ECON 4400 Project
Due July 29 by 5:00 pm. The paper must be uploaded to Carmen in a .pdf format. All parts of your final paper must be typed. The paper should be double spaced with font of 11 or 12 point. There is no minimum number of pages. There is a strict maximum of 10 pages including title page, tables, graphs, and appendices. Anything beyond 10 pages will not be graded.
The paper should include the following sections: introduction, data, empirical methodology, results, and conclusions.
Read the following instructions carefully.
Carrying Out an Empirical Project with R
Choosing a Topic
• Start with a general area or set of questions
• Make sure you are interested in the topic
• Use on-line services such as Google Scholar or EconLit to investigate past work on this topic
• Narrow down your topic to a specific question or issue to be investigated
• Work through the theoretical issue
• Want data that includes measures of the things that your theoretical model imply are important
• Investigate what type of data sets have been used in the past literature
• Search for what other data sets are available (for example, ICPSR)
• Consider collecting your own data
Common Data Sources
o Census: http://www.census.gov/cps
o BLS: http://bls.gov/data/
• For public health data:
• Comprehensive: http://www.nber.org/data/
• Other: World Bank, etc
• Data set in library AER. These data are very limited and I don’t recommend using them for your project. If you end up using these data sets for any reason, I may deduct up to 5% of your project grade. It might be a good last resort.
Using the Data
• Try to download the data from the sources in an accessible format. Download R data format if available. If not you can use Excel, csv or any delimited file and import it into your R environment. Other data types such as Sata, SAS, etc are also importable into R. Be cautious with other formats and make sure your data is properly imported.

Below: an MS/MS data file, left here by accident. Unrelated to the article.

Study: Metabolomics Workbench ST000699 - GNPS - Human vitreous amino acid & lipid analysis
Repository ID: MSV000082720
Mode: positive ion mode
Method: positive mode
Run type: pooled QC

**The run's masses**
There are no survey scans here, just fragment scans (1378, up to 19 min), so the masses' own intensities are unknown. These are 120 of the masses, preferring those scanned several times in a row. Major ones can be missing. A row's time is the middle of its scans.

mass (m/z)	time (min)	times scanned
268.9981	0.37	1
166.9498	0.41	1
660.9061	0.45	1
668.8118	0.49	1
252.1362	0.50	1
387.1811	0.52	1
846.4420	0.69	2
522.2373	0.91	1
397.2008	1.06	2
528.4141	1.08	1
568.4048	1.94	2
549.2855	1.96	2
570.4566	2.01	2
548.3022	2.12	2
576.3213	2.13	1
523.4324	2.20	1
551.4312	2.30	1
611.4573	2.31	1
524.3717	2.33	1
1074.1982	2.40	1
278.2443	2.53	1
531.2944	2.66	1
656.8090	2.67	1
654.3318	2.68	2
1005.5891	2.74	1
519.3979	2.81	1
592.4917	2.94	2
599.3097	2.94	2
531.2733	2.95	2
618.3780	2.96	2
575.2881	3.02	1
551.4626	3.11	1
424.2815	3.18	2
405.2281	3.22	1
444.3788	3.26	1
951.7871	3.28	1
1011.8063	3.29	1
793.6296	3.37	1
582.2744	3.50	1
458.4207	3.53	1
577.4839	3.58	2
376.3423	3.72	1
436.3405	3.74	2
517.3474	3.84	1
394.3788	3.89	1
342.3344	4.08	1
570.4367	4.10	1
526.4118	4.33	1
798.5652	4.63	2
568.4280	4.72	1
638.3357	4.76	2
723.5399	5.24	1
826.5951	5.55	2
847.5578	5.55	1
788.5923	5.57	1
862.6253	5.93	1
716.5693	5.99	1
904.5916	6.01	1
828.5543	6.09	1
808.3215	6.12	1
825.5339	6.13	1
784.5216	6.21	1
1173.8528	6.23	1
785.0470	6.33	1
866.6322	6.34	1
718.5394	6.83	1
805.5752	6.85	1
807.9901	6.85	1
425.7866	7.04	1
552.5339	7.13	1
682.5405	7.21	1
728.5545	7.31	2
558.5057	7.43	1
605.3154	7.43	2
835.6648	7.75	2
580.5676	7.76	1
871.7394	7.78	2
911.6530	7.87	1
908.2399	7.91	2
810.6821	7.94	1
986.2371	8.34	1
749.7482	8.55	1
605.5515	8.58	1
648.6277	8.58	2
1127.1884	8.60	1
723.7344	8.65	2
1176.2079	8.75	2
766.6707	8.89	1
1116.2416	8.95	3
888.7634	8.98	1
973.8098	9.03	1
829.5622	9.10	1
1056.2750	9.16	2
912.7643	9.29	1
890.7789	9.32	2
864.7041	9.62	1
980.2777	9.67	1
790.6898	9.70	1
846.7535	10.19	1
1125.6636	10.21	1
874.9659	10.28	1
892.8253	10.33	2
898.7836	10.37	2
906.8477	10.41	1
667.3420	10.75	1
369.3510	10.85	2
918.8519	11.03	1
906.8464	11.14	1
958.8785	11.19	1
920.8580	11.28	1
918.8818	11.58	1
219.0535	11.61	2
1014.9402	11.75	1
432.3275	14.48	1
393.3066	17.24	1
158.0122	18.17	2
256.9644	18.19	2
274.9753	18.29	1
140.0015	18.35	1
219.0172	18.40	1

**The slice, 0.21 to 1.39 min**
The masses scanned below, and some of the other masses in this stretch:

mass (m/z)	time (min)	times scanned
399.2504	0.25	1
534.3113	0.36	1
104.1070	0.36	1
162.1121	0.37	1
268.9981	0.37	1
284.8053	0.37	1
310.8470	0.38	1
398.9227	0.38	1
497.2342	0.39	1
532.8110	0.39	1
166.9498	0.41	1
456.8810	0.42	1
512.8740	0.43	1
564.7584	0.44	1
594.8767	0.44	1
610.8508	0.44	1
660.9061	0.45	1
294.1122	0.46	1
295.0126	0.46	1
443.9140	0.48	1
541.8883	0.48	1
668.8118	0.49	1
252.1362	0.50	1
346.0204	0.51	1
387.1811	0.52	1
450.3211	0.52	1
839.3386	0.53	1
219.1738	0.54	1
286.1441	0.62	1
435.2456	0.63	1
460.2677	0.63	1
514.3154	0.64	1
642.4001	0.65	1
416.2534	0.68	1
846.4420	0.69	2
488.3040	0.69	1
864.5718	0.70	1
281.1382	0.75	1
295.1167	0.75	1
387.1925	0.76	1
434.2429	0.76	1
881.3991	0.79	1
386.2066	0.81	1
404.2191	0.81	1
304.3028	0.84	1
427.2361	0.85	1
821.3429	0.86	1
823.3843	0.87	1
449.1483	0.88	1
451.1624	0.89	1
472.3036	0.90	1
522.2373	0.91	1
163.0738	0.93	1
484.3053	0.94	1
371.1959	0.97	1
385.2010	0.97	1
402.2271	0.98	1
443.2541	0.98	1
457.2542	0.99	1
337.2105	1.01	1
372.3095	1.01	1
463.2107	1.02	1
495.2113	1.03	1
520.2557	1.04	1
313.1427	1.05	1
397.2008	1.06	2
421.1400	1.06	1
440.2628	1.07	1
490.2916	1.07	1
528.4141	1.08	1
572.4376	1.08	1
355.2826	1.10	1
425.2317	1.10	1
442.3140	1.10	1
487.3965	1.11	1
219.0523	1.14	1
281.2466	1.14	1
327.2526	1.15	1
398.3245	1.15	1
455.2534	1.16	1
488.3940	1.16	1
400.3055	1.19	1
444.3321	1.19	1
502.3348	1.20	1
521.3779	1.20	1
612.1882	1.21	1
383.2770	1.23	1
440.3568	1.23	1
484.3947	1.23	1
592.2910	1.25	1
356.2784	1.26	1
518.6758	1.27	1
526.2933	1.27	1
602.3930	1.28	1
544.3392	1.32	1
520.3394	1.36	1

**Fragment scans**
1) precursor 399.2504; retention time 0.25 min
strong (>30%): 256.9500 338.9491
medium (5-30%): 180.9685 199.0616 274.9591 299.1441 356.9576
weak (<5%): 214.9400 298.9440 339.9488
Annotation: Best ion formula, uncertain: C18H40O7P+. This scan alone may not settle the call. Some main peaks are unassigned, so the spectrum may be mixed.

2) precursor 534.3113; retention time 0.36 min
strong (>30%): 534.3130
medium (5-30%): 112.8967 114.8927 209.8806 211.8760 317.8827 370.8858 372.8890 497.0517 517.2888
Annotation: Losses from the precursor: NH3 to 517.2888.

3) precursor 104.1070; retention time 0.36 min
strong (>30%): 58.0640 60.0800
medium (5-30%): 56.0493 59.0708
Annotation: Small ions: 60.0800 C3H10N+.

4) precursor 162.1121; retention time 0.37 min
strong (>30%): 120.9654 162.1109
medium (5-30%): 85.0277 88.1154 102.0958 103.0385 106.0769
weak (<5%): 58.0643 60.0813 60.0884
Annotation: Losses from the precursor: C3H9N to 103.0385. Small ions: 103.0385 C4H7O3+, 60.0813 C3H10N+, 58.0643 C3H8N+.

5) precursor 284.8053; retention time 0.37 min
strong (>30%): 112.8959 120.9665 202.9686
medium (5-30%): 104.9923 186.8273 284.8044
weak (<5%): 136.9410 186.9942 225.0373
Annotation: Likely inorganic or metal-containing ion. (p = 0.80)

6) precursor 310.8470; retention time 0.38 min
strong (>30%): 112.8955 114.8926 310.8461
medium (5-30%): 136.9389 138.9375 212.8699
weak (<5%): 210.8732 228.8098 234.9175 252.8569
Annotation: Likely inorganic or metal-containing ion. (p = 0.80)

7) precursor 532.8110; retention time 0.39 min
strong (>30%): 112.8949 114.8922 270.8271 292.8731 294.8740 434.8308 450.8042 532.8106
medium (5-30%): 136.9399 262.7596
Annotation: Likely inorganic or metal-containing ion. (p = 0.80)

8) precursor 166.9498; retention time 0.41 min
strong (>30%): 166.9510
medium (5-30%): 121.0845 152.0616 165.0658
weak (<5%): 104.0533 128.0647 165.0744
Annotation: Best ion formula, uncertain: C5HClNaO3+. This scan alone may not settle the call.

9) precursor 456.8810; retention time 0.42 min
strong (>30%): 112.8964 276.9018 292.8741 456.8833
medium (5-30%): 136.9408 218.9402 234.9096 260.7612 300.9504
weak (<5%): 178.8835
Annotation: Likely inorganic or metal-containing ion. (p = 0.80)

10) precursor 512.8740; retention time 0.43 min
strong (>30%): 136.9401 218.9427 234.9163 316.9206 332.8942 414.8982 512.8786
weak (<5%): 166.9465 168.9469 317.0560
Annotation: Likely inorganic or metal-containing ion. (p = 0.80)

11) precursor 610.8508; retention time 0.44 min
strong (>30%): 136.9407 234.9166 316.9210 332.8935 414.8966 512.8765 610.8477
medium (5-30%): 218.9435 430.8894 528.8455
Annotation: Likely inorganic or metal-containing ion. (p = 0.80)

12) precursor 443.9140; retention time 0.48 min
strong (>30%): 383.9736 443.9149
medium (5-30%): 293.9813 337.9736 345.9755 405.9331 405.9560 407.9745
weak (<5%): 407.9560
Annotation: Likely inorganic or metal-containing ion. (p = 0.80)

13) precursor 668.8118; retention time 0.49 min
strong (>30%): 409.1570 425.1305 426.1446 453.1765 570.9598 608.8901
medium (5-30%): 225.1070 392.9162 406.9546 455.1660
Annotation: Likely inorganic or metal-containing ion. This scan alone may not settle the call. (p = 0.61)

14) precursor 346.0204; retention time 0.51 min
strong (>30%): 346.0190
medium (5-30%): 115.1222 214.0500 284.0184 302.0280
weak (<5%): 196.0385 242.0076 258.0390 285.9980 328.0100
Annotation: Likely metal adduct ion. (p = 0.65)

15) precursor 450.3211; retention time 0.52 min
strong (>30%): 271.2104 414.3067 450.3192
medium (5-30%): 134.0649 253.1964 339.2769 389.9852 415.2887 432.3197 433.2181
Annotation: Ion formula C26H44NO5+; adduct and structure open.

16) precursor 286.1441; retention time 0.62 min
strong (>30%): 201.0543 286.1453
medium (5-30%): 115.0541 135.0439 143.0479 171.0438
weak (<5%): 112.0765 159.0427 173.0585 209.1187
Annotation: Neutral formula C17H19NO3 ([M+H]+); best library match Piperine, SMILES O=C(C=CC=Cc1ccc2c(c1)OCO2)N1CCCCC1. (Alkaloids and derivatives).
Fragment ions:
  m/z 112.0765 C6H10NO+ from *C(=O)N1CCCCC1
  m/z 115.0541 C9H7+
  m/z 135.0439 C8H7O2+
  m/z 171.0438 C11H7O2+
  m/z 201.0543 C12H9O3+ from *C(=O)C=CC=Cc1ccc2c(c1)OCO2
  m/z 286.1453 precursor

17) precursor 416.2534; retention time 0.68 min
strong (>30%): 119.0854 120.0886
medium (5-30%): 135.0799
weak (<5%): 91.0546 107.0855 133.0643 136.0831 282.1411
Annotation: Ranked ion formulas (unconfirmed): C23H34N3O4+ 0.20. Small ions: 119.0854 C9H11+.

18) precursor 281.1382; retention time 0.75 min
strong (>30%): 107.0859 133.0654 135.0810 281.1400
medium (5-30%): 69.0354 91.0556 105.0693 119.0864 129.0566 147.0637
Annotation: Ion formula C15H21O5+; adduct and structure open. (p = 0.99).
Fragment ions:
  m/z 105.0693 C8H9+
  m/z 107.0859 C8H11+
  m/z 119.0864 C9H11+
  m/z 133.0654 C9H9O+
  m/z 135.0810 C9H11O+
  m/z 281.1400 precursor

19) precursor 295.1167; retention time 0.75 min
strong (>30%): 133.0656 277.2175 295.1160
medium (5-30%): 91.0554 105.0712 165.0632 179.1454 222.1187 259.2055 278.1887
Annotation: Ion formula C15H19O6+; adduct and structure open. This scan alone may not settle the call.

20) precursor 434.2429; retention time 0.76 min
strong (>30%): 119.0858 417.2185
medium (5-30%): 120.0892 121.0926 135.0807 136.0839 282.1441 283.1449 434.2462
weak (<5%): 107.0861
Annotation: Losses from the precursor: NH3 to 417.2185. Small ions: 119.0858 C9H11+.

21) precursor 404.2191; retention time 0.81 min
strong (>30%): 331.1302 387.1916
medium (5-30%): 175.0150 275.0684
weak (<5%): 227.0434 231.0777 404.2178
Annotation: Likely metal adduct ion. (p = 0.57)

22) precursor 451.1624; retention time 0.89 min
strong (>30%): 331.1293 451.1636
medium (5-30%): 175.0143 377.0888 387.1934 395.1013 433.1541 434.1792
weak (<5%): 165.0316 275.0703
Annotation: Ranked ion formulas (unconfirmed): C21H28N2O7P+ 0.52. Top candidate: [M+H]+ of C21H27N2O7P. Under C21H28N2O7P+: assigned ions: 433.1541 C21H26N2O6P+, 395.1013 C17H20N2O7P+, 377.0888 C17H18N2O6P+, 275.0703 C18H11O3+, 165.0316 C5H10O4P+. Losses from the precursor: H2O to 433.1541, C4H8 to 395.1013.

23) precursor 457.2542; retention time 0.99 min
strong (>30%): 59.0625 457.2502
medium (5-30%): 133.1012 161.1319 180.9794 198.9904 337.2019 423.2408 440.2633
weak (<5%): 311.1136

• Create variables appropriate for analysis. For example, create dummy variables from categorical variables, create hourly wages, etc.
• Your data set may have many other variables that you don’t need. It’s a good practice to create a new data frame to save the subset of the variables of interest. It would be easier to work with a data frame that only includes the variables you need.
• Check the data for missing values, errors, outliers, etc.
• If you have data on multiple time periods (a panel) you can take a subset of that data set at a particular date you want. You know how to subset data in R using square brackets [ ].
• Make sure to report what you did
Estimating a Model
• Start with a model that is based in your theory (Your baseline specification). This should include the variables of interest and main control variables.
• Include other variables that are theoretically less clear, and test for their significance. (t-test for single variable and f-test for jointly testing multiple variables)
• Check for functional form misspecification. (plots, R-squared, etc)
• Consider reasonable forms: interactions, quadratics, logs, etc.
• Don’t lose sight of your theory and the ceteris paribus interpretation – you need to be careful about including variables that greatly alter the interpretation. For example, effect of bedrooms on house price conditional on square footage
• Once you have a well-specified model, need to worry about the standard errors
• Check for heteroskedasticity (use graphs). There are other tests too. Always safe to use heteroscedasticity-robust tests.
• You need to report your results for your base model and different specification (including functional forms, added control variables, etc).
• Need to include the p-values for the tests of significance for the variables in your model.
• We will use stargazer package to produce nice regression results.
• Think about the omitted variables that are not observed in the data
• See if there’s simultaneous causality problem
• How big of an issue can measurement errors cause in your model
• You need to mention these issues and their importance even if you cannot solve them.
Interpreting your results
• Keep theory in mind when interpreting results
• Be careful to keep ceteris paribus in mind
• Keep in mind potential problems with your estimates – be cautious drawing conclusions
• Can get an idea of the direction of bias due to omitted variables, measurement error or simultaneity
• Some problems are just too hard to easily solve with available data
• May be able to approach the problem in several ways, but something could still go wrong with each one
• Provide enough information for a reader to decide whether they find your results convincing or not
• Don’t worry if you don’t “prove” your theory
• With unexpected results, you want to be careful in thinking through potential biases.
• But, if you have carefully specified your model and feel confident you have unbiased estimates, then that’s just the way things are.